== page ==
Root Canal Treatment

A root canal is one of the most common dental procedures with well over 14 million performed every year. This simple treatment can save your natural teeth and prevent the need for dental implants or bridges. For more information on root canal treatment at our belmont endodontic office. Click Here for more info.

Endodontic Surgery (Apicoectomy)

Endodontic (root canal) surgery can be used to locate fractures or hidden canals that do not appear on x-rays but still manifest pain in the tooth. Damaged root surfaces or the surrounding bone may also be treated with this procedure. The most common surgery used to save damaged teeth is an apicoectomy or root-end resection. For more information on root canal surgery at our belmont endodontic office. Click Here for more info.

Non-Surgical Retreatment

With the appropriate care, your teeth that have had endodontic treatment will last as long as other natural teeth. Occasionally, a tooth that has received treatment may not heap as expected or n may continue to exist. Sometimes, the pain may occur months or years after treatment. If so, Endodontic RetNon-Surgical reatment may be neerequired. Click Here for more info.

Management of Cracked Teeth

With their more sophisticated procedures, dentists are helping people keep their teeth longer. Because people are living longer and more stressful lives, they are exposing their teeth to many more years of crack-inducing habits, such as clenching, grinding, and chewing on hard objects. These habits make our teeth more susceptible to cracks. Click Here for more info.

Treatment of Traumatic Dental Injuries

Injuries to the mouth can cause teeth to be pushed back into their sockets. Your endodontist or general dentist may reposition and stabilize your tooth. Root canal treatment is usually started within a few weeks of the injury and a medication, such as calcium hydroxide, will be placed inside the tooth. Eventually, a permanent root canal filling will be implanted.



What is the dental pulp?

The pulp is the soft tissue that contains nerves, blood vessels and connective tissue. It lies within the tooth and extends from the crown of the tooth to the tip of the root in the bone of the jaws.


What happens if the pulp gets injured?

When the pulp is diseased or injured and can’t repair itself, it dies. The most common cause of pulp death is a cracked tooth or a deep cavity. Both of these problems can let germs (bacteria) enter the pulp. Germs can cause an infection inside the tooth. Left without treatment, pus builds up at the root tip, in the jawbone, forming a “pus-pocket” called an abscess. An abscess can cause damage to the bone around the teeth.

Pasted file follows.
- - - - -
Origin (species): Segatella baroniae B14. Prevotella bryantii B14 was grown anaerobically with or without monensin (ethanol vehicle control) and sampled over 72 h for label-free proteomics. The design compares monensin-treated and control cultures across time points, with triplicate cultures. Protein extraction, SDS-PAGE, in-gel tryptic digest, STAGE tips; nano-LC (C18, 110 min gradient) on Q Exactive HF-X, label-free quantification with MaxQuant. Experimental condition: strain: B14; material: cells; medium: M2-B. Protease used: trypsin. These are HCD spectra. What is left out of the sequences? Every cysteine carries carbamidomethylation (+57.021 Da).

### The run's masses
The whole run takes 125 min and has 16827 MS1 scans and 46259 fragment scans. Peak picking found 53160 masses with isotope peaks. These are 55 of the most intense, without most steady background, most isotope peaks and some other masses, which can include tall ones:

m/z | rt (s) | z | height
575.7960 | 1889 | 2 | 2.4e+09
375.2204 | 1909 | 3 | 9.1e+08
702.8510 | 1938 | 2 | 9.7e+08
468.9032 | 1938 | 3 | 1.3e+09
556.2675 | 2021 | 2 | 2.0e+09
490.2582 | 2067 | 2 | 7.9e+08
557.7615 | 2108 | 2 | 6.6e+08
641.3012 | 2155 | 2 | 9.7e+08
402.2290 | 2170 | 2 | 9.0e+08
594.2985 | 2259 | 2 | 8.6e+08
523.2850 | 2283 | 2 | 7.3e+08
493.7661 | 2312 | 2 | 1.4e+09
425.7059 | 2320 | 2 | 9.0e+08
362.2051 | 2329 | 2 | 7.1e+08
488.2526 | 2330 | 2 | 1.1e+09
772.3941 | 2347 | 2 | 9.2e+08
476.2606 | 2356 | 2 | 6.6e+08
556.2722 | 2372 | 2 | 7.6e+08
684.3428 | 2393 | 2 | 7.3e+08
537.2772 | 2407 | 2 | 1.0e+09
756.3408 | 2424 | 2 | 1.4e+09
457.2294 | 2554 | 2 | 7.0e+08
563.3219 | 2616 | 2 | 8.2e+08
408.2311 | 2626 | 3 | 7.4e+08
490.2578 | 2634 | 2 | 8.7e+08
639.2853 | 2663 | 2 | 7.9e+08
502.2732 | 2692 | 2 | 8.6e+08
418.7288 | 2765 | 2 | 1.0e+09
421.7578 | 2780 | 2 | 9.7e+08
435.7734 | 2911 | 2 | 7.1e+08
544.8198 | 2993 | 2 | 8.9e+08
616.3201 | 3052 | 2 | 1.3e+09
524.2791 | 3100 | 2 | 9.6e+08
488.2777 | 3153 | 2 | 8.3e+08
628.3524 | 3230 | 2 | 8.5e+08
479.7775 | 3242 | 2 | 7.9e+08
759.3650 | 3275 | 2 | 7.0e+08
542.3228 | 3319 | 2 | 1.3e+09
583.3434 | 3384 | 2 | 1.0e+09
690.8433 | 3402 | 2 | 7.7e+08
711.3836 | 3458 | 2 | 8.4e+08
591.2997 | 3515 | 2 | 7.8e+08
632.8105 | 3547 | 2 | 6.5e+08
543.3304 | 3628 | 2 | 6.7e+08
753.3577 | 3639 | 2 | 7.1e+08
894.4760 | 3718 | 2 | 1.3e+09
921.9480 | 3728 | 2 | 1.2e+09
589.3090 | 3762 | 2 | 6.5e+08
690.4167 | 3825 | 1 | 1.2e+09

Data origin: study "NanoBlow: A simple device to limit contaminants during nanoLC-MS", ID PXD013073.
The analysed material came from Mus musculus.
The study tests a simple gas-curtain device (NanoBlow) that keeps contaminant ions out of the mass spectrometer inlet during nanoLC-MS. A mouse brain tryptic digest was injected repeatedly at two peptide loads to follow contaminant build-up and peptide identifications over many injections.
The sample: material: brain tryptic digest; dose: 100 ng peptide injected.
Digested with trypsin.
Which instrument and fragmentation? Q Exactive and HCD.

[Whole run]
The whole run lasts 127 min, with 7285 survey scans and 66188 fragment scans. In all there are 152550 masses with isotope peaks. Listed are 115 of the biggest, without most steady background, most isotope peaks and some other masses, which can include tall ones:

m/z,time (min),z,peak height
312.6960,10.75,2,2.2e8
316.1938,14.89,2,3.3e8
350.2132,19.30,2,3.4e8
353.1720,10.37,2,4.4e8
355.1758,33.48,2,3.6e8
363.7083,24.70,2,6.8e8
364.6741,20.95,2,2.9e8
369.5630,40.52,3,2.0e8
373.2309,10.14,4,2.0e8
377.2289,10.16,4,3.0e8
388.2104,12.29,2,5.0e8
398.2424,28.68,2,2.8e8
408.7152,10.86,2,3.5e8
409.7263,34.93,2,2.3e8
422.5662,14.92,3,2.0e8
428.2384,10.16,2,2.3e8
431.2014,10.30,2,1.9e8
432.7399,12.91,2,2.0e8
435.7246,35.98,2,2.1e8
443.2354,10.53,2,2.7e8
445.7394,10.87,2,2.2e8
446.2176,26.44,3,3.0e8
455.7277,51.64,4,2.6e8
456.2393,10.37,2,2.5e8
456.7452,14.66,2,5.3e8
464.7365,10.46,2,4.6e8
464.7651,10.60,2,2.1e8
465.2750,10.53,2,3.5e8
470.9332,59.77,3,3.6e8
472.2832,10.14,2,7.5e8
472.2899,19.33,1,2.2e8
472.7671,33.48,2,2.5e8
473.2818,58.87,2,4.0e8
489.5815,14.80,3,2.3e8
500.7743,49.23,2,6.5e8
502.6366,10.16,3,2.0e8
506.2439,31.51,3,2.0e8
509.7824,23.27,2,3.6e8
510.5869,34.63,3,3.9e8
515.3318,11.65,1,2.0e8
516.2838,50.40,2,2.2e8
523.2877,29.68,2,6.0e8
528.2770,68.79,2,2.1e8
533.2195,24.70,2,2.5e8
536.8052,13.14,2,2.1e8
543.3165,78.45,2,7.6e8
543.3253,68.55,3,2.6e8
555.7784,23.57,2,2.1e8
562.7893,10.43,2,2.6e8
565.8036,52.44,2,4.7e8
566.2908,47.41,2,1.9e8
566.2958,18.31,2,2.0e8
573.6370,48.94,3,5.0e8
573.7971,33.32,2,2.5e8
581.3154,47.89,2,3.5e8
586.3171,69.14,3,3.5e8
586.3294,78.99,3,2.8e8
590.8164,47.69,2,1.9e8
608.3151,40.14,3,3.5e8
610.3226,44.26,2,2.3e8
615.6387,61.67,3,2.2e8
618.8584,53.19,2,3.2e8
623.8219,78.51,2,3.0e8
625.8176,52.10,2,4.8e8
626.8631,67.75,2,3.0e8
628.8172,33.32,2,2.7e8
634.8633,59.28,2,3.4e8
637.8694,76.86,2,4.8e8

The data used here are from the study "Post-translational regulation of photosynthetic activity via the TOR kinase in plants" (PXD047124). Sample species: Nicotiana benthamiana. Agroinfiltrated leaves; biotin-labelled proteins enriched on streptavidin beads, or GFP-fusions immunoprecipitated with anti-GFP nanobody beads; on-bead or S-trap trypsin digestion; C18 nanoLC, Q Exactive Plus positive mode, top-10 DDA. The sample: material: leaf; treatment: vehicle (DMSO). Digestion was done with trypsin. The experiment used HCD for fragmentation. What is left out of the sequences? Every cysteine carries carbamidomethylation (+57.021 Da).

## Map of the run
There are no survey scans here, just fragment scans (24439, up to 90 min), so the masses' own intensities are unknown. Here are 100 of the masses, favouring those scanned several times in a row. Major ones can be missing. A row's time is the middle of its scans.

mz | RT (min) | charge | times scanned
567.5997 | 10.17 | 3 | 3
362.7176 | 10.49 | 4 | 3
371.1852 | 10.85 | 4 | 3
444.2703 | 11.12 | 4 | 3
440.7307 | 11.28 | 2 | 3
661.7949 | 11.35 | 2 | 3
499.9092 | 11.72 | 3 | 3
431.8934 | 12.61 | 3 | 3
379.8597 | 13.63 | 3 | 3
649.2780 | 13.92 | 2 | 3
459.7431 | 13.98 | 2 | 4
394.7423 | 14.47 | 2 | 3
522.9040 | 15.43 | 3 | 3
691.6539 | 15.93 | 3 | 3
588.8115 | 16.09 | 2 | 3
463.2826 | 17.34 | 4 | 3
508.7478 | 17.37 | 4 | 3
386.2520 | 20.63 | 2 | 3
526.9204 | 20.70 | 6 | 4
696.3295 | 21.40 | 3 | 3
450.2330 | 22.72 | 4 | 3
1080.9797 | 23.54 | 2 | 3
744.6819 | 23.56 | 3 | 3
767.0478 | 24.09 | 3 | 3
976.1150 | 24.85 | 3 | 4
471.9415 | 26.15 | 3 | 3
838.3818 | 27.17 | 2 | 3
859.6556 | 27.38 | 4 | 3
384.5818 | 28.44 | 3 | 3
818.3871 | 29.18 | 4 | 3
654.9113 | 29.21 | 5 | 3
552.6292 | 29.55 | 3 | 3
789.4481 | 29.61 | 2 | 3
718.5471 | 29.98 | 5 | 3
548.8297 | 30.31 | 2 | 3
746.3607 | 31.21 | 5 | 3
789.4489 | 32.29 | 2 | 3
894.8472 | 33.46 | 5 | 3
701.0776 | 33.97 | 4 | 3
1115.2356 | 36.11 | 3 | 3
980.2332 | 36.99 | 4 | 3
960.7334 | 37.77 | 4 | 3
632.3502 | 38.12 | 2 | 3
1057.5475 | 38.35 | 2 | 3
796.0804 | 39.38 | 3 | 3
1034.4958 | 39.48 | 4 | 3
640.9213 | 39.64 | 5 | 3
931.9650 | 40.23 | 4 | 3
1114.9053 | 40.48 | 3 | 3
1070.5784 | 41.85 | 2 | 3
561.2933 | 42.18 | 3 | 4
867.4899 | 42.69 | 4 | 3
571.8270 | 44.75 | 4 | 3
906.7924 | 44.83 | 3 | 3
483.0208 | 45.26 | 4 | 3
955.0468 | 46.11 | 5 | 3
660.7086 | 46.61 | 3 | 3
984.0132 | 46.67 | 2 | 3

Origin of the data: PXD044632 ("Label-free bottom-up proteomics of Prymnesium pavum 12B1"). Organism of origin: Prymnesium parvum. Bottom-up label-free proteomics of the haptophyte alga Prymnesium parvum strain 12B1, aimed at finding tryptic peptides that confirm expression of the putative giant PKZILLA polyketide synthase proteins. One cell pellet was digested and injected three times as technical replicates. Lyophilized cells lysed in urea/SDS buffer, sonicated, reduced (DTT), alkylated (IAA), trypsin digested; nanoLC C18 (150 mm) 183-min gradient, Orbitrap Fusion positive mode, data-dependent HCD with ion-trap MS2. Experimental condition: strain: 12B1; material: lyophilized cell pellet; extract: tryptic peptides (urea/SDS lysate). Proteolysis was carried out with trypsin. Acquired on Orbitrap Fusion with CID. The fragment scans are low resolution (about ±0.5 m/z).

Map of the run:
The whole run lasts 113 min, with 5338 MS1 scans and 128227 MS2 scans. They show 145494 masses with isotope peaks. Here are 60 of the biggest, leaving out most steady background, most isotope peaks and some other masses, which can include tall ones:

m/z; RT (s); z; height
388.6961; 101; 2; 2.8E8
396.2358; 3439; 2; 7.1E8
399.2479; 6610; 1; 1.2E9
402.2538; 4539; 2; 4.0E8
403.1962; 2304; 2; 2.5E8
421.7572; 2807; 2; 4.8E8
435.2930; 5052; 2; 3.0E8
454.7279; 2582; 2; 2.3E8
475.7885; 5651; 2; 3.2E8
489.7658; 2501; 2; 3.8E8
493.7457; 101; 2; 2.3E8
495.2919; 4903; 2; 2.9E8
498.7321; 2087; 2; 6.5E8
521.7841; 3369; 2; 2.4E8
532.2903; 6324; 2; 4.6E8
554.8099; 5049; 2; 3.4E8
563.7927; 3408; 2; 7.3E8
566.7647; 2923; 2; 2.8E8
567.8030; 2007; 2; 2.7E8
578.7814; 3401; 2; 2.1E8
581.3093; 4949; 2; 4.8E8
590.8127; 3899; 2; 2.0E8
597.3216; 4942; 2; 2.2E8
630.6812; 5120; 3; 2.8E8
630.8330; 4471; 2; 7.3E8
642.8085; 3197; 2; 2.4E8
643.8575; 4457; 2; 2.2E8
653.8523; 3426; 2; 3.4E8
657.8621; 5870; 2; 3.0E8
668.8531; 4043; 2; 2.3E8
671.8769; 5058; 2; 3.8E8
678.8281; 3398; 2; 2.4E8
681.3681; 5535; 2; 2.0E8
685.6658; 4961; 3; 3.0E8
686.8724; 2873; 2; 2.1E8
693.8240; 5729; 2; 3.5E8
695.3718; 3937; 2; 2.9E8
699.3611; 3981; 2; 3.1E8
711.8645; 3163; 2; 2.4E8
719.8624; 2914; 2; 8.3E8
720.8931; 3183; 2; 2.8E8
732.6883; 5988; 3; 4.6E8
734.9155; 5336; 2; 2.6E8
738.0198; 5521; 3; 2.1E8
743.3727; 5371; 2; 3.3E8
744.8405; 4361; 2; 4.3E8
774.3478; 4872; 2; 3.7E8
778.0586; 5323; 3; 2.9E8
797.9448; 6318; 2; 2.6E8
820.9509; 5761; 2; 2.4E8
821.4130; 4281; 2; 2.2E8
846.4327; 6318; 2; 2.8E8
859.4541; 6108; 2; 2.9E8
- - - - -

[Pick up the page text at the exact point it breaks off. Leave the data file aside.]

Why does the pulp need to be removed?

When the infected pulp is not removed, pain and swelling can result. Certain byproducts of the infection can injure your jaw bones. Without treatment, your tooth may have to be removed.


What does treatment involve?

Treatment often involves from one to three visits. During treatment, your general dentist or endodontist (a dentist who specializes in problems of the pulp) removes the diseased pulp. The pulp chamber and root canal(s) of the tooth are then  cleaned and sealed. Here’s how your tooth is saved through treatment:

  1. First, an opening is made through the crown of the tooth. An opening is made through the crown of the tooth into the pulp chamber.
  2. The pulp is then removed. The root canal(s) is cleaned and shaped to a form that can be filled.
  3. Medications may be put in the pulp chamber and root canal(s) to help get rid of germs and prevent infection.
  4. A temporary filling will be placed in the crown opening to protect the tooth between dental visits. You might also be given medicine to help control infection that may have spread beyond the tooth.
  5. The temporary filling is removed and the pulp chamber and root canal(s) are cleaned and filled.
  6. In the final step, a gold or porcelain crown is usually placed over the tooth. If an endodontist performs the treatment, he or she will recommend that you return to your family dentist for this final step where the crown of the tooth will be restored.